“Like a snail with a shell of sticks //  — she loads them on her back — //   Like a camel with a hump of sticks //  — on her back, on her back — // Like a horse with a knight of sticks and a stick for a sword,” writes Valzhyna Mort in her poem “In the Woods of Language, She Collects Beautiful Sticks” published in the Academy of American Poets’ Poem-a-Day series. In her description of this poem, Mort explains how an inability to write another poem she was working on made her “feel homeless in language and in poetry” and that writing this poem became “a bit of homemaking” for her. Write a poem that reflects your own process when your mind wanders away from writing and you must find a way back into the home of language. Does it involve the vocabulary of domesticity, construction, or helpful creatures?


In a recent New York Times article titled “January’s Secret: It’s the Best Month,” journalist Steven Kurutz makes a case for the first month of the year. Not usually a fan favorite with its short days and cold weather, Kurutz points out the month’s many unsung advantages: post-holiday relaxation, less crowded streets, the reassuring feeling of getting back into routine, and how the blissfully uneventful stretch of weeks can offer a calming break from social obligations. This week write an essay about your favorite month of the year. Even if it’s one that revolves around a holiday or exciting seasonal offerings, take some time to reflect on the unsung pleasures of the month.


Epiphany is a religious day of celebration commemorating the visit by the Three Wise Men to the baby Jesus with their gifts, observed in January. Originating from the Greek word meaning “manifestation,” in a work of literature, an epiphany generally consists of a different sort of appearance—a moment that seems to suddenly illuminate the truth, one that oftentimes changes the course of a character’s life. Write a scene in a new or ongoing short story in which your main character experiences such a dawning realization. What is the catalyst for this discovery? How does this newfound insight transform their subsequent actions or interactions with another character or a future decision?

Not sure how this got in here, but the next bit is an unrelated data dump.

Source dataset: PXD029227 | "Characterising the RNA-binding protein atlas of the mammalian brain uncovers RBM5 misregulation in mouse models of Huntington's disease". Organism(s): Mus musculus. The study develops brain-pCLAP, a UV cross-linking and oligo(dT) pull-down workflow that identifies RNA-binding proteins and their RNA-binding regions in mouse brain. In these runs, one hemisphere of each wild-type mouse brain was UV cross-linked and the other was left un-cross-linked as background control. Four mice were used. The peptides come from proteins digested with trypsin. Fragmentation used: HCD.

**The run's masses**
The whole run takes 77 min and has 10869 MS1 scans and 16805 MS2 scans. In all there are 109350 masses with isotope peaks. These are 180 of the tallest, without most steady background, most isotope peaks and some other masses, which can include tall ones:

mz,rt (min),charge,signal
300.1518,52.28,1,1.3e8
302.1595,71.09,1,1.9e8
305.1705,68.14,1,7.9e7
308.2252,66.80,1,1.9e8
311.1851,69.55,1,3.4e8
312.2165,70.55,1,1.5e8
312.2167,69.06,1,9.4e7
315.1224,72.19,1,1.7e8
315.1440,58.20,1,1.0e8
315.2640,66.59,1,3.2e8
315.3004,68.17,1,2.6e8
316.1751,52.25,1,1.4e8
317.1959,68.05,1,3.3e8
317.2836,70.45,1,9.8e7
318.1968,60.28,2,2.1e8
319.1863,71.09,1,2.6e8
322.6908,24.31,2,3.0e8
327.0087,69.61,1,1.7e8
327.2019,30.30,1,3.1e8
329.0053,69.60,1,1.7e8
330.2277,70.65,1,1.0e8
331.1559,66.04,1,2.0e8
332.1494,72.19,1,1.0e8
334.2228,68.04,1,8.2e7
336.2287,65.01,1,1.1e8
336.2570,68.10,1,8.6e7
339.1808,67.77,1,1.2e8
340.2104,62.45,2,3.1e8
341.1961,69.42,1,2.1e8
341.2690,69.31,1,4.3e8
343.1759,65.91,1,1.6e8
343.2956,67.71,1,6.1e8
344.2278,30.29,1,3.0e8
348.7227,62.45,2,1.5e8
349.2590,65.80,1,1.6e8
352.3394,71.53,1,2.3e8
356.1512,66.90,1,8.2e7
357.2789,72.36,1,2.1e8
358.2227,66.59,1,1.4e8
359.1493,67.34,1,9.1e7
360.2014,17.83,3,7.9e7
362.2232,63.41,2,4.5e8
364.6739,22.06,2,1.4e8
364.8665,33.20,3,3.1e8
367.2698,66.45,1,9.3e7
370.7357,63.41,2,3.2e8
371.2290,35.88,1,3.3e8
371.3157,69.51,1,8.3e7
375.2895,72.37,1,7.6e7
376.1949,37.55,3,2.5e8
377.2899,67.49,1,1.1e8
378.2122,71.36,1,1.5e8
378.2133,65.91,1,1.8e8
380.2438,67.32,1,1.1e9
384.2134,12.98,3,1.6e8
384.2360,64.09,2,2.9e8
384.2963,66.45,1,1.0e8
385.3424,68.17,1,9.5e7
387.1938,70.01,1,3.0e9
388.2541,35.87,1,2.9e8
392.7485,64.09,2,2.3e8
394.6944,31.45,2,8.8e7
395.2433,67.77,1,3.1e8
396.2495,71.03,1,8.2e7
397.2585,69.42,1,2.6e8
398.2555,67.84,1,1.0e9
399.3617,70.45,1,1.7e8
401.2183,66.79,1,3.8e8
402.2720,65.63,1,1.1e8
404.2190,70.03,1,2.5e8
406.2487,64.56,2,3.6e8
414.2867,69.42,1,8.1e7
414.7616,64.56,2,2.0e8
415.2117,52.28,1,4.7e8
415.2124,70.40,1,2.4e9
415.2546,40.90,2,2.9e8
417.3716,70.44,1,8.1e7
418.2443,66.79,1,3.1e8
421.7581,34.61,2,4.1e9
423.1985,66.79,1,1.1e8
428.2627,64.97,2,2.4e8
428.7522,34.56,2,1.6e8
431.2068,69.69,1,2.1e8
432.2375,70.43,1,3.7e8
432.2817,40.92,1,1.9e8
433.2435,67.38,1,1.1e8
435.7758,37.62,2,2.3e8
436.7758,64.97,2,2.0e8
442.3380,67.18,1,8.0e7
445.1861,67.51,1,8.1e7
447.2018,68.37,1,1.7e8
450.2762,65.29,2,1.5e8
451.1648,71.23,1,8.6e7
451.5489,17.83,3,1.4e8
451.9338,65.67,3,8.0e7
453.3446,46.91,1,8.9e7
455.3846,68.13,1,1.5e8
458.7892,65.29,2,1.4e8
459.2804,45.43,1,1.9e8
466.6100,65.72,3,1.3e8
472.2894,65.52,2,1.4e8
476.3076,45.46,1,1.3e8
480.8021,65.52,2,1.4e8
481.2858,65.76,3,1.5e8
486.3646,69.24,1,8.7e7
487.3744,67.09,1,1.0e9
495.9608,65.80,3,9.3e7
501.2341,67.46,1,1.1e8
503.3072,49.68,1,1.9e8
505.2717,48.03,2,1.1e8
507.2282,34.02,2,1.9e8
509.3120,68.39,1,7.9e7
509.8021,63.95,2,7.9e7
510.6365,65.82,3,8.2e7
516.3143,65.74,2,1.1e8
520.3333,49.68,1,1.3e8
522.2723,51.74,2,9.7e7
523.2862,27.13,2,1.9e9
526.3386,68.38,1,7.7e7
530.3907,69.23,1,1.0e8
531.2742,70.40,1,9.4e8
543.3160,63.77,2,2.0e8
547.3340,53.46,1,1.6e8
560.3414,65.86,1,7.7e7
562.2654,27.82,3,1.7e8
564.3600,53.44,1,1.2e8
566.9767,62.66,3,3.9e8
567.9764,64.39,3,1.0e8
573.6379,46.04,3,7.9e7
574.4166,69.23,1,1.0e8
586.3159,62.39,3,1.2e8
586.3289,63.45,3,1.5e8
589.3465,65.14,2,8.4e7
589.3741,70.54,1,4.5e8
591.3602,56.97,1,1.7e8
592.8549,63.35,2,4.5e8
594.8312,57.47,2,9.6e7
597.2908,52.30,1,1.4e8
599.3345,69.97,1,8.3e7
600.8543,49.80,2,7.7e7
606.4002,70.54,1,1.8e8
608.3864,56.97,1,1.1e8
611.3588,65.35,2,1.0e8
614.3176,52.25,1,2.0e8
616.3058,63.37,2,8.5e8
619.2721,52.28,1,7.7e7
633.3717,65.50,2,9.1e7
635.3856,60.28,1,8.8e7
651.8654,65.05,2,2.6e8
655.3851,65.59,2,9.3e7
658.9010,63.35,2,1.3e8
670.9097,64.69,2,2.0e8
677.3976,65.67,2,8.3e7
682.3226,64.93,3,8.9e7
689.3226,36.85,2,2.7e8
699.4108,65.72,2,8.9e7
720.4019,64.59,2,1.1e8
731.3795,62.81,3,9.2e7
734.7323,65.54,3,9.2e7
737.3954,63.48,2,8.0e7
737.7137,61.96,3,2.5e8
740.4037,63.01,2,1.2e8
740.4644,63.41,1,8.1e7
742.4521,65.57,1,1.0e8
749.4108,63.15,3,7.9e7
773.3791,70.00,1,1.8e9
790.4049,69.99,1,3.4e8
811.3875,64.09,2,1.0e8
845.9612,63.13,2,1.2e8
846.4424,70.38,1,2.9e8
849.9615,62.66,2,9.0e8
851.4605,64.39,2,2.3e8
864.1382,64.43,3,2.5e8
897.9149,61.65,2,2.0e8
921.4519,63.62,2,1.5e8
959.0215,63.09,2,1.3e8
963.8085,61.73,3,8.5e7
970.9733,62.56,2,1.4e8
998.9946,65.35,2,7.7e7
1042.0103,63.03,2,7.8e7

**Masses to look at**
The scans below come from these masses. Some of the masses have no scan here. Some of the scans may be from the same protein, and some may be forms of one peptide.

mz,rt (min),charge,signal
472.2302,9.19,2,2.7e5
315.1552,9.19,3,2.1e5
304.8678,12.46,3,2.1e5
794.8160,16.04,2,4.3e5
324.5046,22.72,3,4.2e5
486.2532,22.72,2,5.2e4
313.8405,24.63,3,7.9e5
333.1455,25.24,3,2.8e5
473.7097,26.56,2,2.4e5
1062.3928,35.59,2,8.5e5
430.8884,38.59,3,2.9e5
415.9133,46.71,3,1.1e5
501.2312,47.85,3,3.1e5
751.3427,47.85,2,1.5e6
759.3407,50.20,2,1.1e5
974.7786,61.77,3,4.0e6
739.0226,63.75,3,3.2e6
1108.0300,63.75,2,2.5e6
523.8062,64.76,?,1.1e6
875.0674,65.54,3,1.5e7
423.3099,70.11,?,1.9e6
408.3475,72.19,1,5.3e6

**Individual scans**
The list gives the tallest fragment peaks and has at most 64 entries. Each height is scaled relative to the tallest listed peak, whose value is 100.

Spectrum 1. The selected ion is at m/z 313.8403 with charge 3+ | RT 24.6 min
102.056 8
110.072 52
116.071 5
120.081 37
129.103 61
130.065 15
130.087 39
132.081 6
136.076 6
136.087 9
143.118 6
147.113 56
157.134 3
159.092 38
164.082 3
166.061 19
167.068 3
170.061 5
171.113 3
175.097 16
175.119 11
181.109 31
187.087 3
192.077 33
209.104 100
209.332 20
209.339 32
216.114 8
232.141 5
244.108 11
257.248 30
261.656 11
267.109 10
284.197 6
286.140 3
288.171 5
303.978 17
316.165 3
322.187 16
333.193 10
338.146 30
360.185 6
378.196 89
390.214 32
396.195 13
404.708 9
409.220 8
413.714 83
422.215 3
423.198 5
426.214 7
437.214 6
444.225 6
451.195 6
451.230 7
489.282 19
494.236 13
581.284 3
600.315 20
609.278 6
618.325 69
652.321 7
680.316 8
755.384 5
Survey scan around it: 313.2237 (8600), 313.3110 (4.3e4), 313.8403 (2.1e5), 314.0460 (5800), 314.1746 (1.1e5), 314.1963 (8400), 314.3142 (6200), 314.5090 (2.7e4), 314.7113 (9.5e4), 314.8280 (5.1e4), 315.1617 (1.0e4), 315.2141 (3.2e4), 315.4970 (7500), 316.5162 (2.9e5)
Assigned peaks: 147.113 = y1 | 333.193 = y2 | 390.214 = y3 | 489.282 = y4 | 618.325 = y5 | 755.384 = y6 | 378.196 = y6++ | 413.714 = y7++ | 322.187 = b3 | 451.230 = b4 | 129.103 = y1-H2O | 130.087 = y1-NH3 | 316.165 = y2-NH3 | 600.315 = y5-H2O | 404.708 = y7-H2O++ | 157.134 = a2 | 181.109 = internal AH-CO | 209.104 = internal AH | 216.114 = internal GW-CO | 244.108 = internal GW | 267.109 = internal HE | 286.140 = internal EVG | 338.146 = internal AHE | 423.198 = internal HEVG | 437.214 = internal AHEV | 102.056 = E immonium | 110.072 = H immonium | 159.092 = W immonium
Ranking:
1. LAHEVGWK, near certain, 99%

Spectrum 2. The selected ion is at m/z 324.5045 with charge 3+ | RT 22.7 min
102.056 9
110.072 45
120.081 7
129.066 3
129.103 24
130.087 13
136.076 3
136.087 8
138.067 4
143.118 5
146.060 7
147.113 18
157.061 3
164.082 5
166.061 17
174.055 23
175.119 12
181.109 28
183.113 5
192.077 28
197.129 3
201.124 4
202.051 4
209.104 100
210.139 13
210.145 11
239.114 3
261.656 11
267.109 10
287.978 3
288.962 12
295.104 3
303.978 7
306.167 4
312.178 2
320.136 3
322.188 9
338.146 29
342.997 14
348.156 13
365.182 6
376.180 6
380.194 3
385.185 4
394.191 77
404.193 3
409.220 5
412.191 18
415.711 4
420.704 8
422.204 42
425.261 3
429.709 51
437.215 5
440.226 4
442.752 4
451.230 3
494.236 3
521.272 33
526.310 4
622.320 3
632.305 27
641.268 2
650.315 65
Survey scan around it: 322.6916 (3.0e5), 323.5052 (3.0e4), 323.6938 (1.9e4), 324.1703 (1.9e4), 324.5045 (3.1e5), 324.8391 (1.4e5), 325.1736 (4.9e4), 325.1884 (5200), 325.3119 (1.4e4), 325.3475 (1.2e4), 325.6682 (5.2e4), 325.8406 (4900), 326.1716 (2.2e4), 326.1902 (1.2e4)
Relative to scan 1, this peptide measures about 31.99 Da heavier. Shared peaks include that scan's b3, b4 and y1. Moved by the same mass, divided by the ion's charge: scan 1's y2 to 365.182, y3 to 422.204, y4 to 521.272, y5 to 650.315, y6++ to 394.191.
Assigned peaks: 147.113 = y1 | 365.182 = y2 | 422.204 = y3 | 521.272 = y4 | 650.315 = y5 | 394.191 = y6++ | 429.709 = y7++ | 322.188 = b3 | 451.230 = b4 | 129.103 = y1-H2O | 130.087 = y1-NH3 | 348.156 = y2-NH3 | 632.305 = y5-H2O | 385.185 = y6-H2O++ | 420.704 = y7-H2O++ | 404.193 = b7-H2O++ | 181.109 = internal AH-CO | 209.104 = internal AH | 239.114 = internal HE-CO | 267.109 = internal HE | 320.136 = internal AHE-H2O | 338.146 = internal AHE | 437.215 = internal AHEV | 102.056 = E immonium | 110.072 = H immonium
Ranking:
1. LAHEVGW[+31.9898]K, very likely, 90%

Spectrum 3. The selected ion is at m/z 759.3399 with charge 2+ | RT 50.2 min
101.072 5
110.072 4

Do you recall cold, quiet nights with the muffled silence of snow and the whisper of the wind, or the banging clang of heating pipes and the constant drumming of a heavy rainstorm rumbling in the winter? Depending on one’s locale, the sounds of the season can present a range of tones, from the euphonic to the cacophonic, from peaceful and calming to abrasive and exasperating. Write a poem that captures the sonic spectrum of your surroundings at this time of year, perhaps experimenting with punctuation, various line lengths and spacing, and onomatopoeia to reflect all the textures of your auditory experience.


Journalist Zahra Hankir’s book, Eyeliner: A Cultural History (Penguin Books, 2023), traces the lineage of eye makeup from its ancient Egyptian origins to contemporary times, zigzagging across a wide-ranging swath of globalism, fashion, and celebrity—from Nefertiti to Amy Winehouse—while relating the implications of the cosmetic accessory to themes of feminine performance and Orientalism. Choose an accessory or stylistic embellishment that has played some role in your own life, or perhaps one that is culturally pervasive or resonant. Consider your relationship to this seemingly frivolous item and write a personal essay about its relevance and connection to your identity. How might you connect the dots to larger social issues and historic moments in time?